Using a Wacom pen tablet, AfterCapture Digital Imaging Contest grand-prize winner Kenneth Rodriguez transforms photographs for his series “Modernizing Fantasy.”
t was late at night at his aunt’s house in Kenneth Rodriguez’s native Corozal, Puerto Rico, when he found his shot. Rodriguez had been working on a series called “Modernizing Fantasy” for six months, and the first image he had in mind for the series had not yet materialized. In this collection he was aiming for fantasy based imagery but with modern undertones. Four other pictures had come to fruition already, including a water dress image titled “Water Nymph” and a steampunkinspired image called “The Flight of the Valkyrie,” but the one he had imagined to begin with was still waiting in the wings.
Now he was home visiting family, and Rodriguez’s cousin, Maritere Mediavilla, was graduating from high school. She asked him to shoot her senior pictures, and as a seasoned portrait photographer he was more than happy to do it. “It was really dark outside, and I was taking the opportunity to shoot with a new lighting set-up. We started around sunset and continued until almost midnight,” he says. “Maritere was a ballerina, and I wanted some shots that showed her form. These weren’t traditional senior portraits—they were something special.”
Around 10 p.m. on a warm evening last spring, Rodriguez shot the photo that would become the fifth in his series, this photo titled “The Fall of the Crown Princess.” He had tried for this moment many times in Manhattan, Kansas, where he lives, but none of the pictures he had taken with models were quite right. This time, as Maritere leaned forward into the light and pointed her left toe behind her, Rodriguez knew he was almost home.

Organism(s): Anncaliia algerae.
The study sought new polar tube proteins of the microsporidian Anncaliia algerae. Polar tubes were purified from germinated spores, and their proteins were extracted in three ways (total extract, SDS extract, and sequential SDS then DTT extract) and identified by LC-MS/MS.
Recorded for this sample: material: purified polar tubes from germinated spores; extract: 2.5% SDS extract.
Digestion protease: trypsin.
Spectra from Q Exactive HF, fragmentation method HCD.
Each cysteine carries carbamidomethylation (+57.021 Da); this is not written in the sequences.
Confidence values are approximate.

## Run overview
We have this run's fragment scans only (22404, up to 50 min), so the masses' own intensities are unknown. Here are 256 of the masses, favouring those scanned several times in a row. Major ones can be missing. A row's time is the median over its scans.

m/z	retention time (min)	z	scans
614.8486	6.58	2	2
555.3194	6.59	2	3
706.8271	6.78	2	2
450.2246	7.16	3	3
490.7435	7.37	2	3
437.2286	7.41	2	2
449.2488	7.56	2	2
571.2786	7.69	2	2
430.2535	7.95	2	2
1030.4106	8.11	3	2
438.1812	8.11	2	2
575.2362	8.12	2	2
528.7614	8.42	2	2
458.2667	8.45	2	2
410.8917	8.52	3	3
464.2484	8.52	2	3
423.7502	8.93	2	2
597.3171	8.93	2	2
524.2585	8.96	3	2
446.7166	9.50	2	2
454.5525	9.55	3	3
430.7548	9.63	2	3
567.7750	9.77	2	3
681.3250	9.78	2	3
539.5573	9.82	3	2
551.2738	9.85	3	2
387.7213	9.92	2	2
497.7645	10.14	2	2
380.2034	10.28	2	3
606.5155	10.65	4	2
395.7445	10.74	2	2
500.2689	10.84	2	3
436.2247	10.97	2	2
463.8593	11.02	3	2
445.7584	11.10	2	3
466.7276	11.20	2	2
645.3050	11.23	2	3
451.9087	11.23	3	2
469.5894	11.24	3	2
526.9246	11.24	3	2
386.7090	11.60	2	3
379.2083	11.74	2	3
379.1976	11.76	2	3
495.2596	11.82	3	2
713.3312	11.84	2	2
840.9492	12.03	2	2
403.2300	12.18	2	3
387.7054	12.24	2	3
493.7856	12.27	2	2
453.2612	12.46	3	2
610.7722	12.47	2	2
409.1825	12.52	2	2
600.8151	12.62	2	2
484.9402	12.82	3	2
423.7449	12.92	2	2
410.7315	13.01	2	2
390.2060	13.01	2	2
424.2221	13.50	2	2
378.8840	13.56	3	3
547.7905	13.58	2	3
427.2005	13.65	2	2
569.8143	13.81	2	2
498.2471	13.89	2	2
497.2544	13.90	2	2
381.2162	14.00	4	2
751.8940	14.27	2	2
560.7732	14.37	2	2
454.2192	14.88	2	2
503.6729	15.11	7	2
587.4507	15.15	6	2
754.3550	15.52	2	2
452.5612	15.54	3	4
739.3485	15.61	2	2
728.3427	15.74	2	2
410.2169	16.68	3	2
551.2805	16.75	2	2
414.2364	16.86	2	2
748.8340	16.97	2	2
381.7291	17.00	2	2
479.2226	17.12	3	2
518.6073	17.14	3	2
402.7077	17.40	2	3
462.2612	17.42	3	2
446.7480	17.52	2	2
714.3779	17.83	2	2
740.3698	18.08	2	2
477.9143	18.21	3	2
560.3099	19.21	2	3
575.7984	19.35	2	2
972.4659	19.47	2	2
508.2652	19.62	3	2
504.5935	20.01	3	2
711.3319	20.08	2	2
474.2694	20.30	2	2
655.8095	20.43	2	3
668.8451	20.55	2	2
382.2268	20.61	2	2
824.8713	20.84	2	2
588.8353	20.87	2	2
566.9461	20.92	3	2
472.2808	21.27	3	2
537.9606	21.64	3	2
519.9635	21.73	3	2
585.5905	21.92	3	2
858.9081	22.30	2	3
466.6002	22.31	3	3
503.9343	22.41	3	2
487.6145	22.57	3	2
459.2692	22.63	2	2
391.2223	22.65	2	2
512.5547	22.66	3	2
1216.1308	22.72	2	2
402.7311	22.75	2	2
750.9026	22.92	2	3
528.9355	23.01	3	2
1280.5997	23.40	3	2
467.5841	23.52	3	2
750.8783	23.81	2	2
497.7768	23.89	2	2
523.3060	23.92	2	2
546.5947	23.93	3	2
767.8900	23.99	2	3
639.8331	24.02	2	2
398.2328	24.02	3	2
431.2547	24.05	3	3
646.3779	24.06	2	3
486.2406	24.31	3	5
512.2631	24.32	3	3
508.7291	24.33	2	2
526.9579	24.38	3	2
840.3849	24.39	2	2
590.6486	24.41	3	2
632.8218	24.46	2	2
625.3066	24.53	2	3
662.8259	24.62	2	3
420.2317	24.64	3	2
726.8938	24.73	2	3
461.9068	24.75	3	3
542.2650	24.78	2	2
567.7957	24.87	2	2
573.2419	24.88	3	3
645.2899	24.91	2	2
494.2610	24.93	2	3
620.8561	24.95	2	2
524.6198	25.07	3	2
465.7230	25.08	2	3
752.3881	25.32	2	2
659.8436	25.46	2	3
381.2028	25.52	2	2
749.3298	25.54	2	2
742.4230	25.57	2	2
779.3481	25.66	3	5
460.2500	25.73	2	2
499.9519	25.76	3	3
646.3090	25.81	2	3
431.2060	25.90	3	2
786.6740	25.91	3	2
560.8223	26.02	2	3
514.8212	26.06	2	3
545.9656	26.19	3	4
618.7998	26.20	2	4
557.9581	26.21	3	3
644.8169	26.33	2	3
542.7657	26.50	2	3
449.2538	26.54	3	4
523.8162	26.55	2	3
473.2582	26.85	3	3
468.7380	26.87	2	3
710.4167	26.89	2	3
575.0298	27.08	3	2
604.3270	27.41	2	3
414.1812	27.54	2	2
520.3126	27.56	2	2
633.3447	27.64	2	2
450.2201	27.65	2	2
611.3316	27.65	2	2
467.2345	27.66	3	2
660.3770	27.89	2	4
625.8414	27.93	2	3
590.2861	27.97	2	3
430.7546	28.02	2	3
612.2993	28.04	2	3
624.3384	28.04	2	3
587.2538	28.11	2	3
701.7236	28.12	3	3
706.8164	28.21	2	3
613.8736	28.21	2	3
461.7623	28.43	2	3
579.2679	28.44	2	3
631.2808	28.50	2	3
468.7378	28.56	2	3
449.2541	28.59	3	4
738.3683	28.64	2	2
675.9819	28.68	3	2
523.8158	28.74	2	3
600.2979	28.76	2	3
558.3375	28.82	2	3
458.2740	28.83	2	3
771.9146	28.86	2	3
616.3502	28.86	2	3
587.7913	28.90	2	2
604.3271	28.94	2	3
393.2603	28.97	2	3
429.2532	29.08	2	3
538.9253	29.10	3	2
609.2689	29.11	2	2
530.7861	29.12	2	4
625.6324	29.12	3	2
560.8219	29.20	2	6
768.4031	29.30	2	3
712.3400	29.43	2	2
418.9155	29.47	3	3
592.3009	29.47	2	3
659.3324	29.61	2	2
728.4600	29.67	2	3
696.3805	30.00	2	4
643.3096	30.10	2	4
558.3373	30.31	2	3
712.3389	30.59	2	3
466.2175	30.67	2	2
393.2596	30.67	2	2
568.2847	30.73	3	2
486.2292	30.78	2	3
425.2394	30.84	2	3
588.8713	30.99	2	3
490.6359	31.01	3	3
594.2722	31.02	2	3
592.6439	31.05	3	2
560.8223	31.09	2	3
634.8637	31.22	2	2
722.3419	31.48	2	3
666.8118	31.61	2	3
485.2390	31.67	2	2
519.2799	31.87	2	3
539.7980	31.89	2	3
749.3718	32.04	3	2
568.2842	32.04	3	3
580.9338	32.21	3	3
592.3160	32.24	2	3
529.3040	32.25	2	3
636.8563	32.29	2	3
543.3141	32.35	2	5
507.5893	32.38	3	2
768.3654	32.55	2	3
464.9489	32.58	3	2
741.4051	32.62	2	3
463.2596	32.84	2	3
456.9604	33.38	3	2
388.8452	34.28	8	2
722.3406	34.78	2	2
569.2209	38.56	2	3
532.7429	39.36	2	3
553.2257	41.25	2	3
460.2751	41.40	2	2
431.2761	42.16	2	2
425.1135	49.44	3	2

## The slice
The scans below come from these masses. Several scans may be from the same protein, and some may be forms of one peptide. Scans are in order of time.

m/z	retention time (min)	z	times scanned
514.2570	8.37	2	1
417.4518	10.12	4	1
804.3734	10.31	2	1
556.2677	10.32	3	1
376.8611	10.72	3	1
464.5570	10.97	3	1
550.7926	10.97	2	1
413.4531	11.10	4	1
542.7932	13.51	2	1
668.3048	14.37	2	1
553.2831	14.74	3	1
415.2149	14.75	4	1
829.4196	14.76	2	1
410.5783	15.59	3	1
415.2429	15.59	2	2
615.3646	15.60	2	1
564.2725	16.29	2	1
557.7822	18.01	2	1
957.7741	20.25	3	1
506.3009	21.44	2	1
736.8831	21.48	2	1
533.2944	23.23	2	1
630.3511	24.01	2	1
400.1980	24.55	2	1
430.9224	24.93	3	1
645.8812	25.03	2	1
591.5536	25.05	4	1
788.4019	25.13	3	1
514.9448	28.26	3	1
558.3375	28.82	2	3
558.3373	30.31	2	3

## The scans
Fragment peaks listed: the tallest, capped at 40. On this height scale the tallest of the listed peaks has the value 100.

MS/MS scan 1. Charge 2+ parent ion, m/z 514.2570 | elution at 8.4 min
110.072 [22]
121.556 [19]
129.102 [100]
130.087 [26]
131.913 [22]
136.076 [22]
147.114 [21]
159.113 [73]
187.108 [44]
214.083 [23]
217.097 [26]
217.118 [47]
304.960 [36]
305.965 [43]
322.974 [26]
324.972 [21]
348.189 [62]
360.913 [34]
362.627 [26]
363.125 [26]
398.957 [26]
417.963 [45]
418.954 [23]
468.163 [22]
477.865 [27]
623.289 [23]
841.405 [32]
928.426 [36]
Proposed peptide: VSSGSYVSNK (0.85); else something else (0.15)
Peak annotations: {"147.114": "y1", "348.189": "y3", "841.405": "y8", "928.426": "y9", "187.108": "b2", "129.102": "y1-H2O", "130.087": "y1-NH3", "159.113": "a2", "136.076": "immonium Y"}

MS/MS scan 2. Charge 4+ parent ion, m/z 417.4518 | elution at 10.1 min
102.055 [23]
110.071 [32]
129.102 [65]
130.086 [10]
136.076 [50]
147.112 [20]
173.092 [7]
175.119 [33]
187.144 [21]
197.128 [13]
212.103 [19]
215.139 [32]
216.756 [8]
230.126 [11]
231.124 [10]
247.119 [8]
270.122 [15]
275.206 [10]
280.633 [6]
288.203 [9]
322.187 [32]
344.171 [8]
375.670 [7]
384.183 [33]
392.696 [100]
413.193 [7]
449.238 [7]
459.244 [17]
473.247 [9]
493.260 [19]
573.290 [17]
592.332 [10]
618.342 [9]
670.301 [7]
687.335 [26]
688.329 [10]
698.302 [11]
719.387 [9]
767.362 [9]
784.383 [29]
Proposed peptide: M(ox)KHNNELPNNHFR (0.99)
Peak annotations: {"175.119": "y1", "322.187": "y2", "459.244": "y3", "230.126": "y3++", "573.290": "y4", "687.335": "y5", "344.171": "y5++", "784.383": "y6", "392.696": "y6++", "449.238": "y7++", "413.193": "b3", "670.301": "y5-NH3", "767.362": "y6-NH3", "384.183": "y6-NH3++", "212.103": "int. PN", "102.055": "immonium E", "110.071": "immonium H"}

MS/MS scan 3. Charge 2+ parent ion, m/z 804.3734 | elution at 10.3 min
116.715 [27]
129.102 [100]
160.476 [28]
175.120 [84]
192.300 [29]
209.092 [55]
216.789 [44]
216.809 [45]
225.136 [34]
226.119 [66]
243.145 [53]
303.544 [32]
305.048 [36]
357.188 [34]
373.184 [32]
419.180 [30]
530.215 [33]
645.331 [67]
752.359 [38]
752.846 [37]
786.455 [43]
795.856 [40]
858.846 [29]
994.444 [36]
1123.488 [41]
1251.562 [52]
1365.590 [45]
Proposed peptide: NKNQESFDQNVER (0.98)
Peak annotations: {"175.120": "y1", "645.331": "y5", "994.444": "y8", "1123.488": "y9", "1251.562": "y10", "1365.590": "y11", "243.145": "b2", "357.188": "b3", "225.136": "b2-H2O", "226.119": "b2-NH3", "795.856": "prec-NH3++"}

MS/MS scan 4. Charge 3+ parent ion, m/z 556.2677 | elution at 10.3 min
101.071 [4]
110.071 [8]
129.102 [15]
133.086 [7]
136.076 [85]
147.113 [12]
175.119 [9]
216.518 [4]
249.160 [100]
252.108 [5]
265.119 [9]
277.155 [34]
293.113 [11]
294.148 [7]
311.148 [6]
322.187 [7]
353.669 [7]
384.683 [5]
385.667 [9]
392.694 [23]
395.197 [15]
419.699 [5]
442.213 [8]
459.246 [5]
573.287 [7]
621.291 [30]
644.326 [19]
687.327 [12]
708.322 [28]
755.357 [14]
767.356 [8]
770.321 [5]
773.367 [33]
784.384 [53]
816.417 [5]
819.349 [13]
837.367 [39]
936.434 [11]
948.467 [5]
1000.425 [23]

The “before” and “after” photos of “Water Nymph,” an image from Rodriguez’s series “Modernizing Fantasy.”
His struggle to find this perfect capture reveals his progression as a photographer over the eight years he has been shooting seriously. “I used to take a lot of pictures—I mean a lot—and then sort through them to find the right one. I grew weary of that way of doing things and a few years ago I started going after certain photos that I really wanted. It is a more aggressive approach, and it can be risky because it might not work. But at this stage I would rather try for something specific than hope for a workable outcome,” explains Rodriguez.